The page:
Before coming to UMass Lowell to help build the University’s program on regional economic and social development, Lazonick was Assistant and Associate Professor of Economics at Harvard University (1975-1984), and Professor of Economics at Barnard College of Columbia University (1985-1993). He was also on the faculties of University of Toronto (1982-1983) and Harvard Business School (1984-1986), and was a visiting member of the Institute for Advanced Study in Princeton (1989-1990).  During his time at UMass Lowell, Lazonick has also been a professor at University of Tokyo (1996-1997), the Norwegian School of Management (2002-2005), and INSEAD, the European Institute of Business Administration in France (1996-2007).

In 1991 Professor Lazonick was the first economist to serve as president of the Business History Conference, the main professional association of business historians in the United States . His work through the early 1990s was the subject of a chapter in the volume, American Economists of the Late Twentieth Century (Elgar, 1996). He was the youngest of 36 economists selected worldwide to write an autobiographical essay in Exemplary Economists (Elgar, 2000).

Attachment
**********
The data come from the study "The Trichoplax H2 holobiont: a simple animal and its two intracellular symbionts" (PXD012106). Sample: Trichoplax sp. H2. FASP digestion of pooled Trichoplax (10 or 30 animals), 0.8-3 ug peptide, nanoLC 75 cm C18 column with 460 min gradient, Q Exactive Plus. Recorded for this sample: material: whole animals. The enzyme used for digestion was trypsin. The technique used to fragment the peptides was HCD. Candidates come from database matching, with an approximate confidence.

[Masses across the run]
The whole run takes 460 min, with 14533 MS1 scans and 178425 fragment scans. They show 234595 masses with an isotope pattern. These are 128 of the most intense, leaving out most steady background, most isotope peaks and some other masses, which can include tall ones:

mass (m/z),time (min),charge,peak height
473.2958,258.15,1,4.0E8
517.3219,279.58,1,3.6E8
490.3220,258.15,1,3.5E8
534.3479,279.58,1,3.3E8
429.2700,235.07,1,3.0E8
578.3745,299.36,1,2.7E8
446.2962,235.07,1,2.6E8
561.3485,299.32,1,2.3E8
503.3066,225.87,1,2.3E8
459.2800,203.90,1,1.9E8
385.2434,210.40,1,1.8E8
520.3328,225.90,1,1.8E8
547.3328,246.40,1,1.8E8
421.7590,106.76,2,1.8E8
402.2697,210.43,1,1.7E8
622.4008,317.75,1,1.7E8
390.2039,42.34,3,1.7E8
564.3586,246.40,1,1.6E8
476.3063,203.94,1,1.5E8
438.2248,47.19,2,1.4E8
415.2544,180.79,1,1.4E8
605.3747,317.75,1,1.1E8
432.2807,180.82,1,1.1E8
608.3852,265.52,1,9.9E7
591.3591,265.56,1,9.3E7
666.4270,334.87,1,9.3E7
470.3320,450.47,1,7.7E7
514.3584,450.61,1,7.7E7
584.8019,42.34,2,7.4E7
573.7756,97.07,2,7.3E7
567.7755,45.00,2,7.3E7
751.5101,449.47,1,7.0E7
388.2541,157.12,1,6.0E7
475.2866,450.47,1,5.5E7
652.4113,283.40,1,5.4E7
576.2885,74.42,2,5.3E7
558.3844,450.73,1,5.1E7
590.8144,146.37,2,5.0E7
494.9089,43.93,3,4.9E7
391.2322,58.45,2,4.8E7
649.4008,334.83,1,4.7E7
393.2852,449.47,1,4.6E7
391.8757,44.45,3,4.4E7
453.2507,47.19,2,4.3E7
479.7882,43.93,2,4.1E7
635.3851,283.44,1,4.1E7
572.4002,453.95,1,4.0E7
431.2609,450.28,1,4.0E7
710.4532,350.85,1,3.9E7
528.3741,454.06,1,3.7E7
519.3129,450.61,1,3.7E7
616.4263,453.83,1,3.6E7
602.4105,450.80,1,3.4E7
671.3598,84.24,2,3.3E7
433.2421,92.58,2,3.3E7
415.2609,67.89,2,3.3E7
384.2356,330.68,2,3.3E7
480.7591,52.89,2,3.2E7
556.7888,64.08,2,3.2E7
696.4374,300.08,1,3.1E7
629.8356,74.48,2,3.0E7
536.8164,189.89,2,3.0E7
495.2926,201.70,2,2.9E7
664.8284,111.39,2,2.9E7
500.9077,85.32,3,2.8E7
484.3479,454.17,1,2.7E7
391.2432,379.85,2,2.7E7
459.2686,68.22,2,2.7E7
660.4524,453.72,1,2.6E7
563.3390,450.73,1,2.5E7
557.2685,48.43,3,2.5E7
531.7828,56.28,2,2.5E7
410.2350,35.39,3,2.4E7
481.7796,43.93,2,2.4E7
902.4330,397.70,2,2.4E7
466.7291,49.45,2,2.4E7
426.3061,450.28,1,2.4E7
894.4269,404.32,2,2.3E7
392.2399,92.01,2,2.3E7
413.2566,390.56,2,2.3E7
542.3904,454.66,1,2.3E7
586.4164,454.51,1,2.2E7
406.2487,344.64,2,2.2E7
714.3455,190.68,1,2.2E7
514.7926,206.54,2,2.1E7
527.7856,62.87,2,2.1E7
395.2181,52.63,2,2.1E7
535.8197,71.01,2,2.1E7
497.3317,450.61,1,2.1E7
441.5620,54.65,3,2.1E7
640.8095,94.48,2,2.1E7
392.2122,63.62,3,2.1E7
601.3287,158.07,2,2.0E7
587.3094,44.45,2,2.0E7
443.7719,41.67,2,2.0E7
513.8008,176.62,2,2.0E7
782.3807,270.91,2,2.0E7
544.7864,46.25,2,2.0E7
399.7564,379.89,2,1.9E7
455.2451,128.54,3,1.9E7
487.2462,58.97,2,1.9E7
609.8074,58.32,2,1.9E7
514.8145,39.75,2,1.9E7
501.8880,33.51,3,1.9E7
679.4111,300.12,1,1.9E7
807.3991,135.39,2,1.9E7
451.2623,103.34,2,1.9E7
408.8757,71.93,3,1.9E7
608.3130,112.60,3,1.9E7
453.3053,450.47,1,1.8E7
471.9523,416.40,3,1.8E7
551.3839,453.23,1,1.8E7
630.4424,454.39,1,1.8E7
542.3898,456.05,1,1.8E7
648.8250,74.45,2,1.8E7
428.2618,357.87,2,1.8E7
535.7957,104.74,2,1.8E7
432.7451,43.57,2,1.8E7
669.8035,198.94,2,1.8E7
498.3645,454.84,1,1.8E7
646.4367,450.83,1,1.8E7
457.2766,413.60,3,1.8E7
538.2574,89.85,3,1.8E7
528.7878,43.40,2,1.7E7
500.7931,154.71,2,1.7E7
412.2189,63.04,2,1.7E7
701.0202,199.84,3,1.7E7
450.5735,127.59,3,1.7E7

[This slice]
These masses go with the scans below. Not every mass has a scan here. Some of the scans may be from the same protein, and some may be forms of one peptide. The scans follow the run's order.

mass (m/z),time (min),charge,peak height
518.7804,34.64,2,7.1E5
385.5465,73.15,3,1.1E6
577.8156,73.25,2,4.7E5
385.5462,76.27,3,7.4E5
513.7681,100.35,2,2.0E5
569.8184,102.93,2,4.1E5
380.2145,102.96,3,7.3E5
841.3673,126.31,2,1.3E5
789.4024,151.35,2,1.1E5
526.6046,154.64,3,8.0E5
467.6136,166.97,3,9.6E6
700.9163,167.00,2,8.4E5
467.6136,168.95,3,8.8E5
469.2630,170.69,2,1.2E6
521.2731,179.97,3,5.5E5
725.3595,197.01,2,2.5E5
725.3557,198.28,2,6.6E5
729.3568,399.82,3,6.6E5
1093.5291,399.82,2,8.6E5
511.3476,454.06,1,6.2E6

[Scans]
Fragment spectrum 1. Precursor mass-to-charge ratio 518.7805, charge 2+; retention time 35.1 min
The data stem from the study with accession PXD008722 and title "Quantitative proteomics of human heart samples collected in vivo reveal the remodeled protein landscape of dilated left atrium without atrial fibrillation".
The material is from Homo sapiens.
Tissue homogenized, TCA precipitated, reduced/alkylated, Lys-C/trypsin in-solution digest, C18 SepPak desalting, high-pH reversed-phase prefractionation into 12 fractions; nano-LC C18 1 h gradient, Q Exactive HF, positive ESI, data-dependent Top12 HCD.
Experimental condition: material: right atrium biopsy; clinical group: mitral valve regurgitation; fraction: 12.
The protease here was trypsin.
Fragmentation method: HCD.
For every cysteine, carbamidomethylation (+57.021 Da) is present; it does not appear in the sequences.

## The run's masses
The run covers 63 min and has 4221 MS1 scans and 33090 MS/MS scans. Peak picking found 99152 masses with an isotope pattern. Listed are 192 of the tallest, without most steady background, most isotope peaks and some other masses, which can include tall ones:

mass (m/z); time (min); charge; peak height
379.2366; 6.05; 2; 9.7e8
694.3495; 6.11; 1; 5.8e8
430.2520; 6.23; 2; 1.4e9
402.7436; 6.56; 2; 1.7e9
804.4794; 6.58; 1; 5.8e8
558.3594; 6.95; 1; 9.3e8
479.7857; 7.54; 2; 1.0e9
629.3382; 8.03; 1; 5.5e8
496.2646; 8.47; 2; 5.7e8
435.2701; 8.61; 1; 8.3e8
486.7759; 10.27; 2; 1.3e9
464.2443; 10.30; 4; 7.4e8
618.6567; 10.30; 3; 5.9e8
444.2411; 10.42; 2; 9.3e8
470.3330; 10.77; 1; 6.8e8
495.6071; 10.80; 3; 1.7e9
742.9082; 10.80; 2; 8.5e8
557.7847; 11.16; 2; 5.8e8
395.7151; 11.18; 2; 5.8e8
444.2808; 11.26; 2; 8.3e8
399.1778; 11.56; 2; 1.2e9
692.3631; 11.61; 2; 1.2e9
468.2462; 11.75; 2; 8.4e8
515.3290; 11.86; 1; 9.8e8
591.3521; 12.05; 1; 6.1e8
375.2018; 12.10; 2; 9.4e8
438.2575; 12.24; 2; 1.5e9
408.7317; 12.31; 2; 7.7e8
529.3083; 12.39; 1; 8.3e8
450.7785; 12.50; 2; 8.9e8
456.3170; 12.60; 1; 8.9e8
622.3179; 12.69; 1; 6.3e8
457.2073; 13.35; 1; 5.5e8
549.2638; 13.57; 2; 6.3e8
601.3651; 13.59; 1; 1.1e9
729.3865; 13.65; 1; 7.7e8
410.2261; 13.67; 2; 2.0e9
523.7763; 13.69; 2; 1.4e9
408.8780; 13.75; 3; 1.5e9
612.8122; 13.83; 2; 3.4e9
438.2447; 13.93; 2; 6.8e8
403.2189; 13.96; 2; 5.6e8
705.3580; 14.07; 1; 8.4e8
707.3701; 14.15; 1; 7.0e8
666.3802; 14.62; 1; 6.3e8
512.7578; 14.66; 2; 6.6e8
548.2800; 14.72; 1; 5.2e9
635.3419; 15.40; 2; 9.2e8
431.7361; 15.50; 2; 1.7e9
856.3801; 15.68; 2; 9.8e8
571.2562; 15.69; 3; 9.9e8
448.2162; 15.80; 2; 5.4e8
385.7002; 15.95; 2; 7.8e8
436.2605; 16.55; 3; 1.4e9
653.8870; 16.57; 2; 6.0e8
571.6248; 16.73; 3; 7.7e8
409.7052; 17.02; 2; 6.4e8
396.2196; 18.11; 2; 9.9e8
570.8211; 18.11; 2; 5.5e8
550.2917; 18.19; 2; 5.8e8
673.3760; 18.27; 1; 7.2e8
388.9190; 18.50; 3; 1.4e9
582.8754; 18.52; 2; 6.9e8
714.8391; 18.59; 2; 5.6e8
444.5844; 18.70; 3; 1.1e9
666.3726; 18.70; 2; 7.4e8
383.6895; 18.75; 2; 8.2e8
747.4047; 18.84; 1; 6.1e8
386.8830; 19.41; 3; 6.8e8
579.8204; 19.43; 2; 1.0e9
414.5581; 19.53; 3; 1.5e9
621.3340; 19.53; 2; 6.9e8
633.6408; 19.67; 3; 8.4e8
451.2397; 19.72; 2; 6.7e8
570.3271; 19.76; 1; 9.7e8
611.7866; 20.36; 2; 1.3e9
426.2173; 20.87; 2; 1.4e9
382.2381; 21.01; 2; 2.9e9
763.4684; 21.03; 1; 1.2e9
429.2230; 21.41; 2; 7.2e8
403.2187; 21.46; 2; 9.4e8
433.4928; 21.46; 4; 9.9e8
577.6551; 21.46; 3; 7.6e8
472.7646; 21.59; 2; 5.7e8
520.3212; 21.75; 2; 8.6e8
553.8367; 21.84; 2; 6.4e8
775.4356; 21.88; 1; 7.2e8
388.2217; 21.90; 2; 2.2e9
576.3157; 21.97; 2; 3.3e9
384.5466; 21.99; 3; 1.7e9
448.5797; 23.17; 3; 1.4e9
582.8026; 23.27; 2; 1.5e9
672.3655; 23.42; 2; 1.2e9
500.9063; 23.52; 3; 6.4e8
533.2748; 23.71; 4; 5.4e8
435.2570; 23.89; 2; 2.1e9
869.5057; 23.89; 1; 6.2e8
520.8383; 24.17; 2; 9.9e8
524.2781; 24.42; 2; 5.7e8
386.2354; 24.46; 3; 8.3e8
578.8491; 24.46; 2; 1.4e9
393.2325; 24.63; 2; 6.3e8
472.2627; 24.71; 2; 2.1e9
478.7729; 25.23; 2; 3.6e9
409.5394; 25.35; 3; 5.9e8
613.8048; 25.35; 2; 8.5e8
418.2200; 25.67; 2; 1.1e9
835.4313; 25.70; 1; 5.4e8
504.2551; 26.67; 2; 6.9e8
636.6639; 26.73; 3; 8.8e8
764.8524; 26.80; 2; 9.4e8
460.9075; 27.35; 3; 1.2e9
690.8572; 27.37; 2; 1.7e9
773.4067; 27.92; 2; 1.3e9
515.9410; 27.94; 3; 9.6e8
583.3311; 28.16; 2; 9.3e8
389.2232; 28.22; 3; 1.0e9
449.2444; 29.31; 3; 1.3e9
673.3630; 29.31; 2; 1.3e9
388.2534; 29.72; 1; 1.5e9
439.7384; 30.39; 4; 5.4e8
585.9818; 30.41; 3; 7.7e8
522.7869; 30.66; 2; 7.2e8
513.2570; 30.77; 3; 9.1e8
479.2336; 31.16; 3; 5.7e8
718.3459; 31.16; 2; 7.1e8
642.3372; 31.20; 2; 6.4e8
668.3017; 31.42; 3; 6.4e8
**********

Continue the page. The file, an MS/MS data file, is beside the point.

Professor Lazonick holds a Bachelor of Commerce degree from the University of Toronto (1968), a Master of Science degree in economics from the London School of Economics (1969), and a Doctor of Philosophy degree in economics from Harvard University (1975). In 1991 Uppsala University awarded him an honorary doctorate for his work on the theory and history of economic development.

He is the author or editor of twelve books, and has published more than 100 academic articles. Media articles based on his recent research have appeared in The Financial Times, The Observer, BusinessWeek, Globe and Mail, USA Today, and Huffington Post, as well as in many foreign-language newspapers. Lazonick is regularly invited to speak at academic conferences, research institutes, universities, government agencies, and corporate associations throughout the world.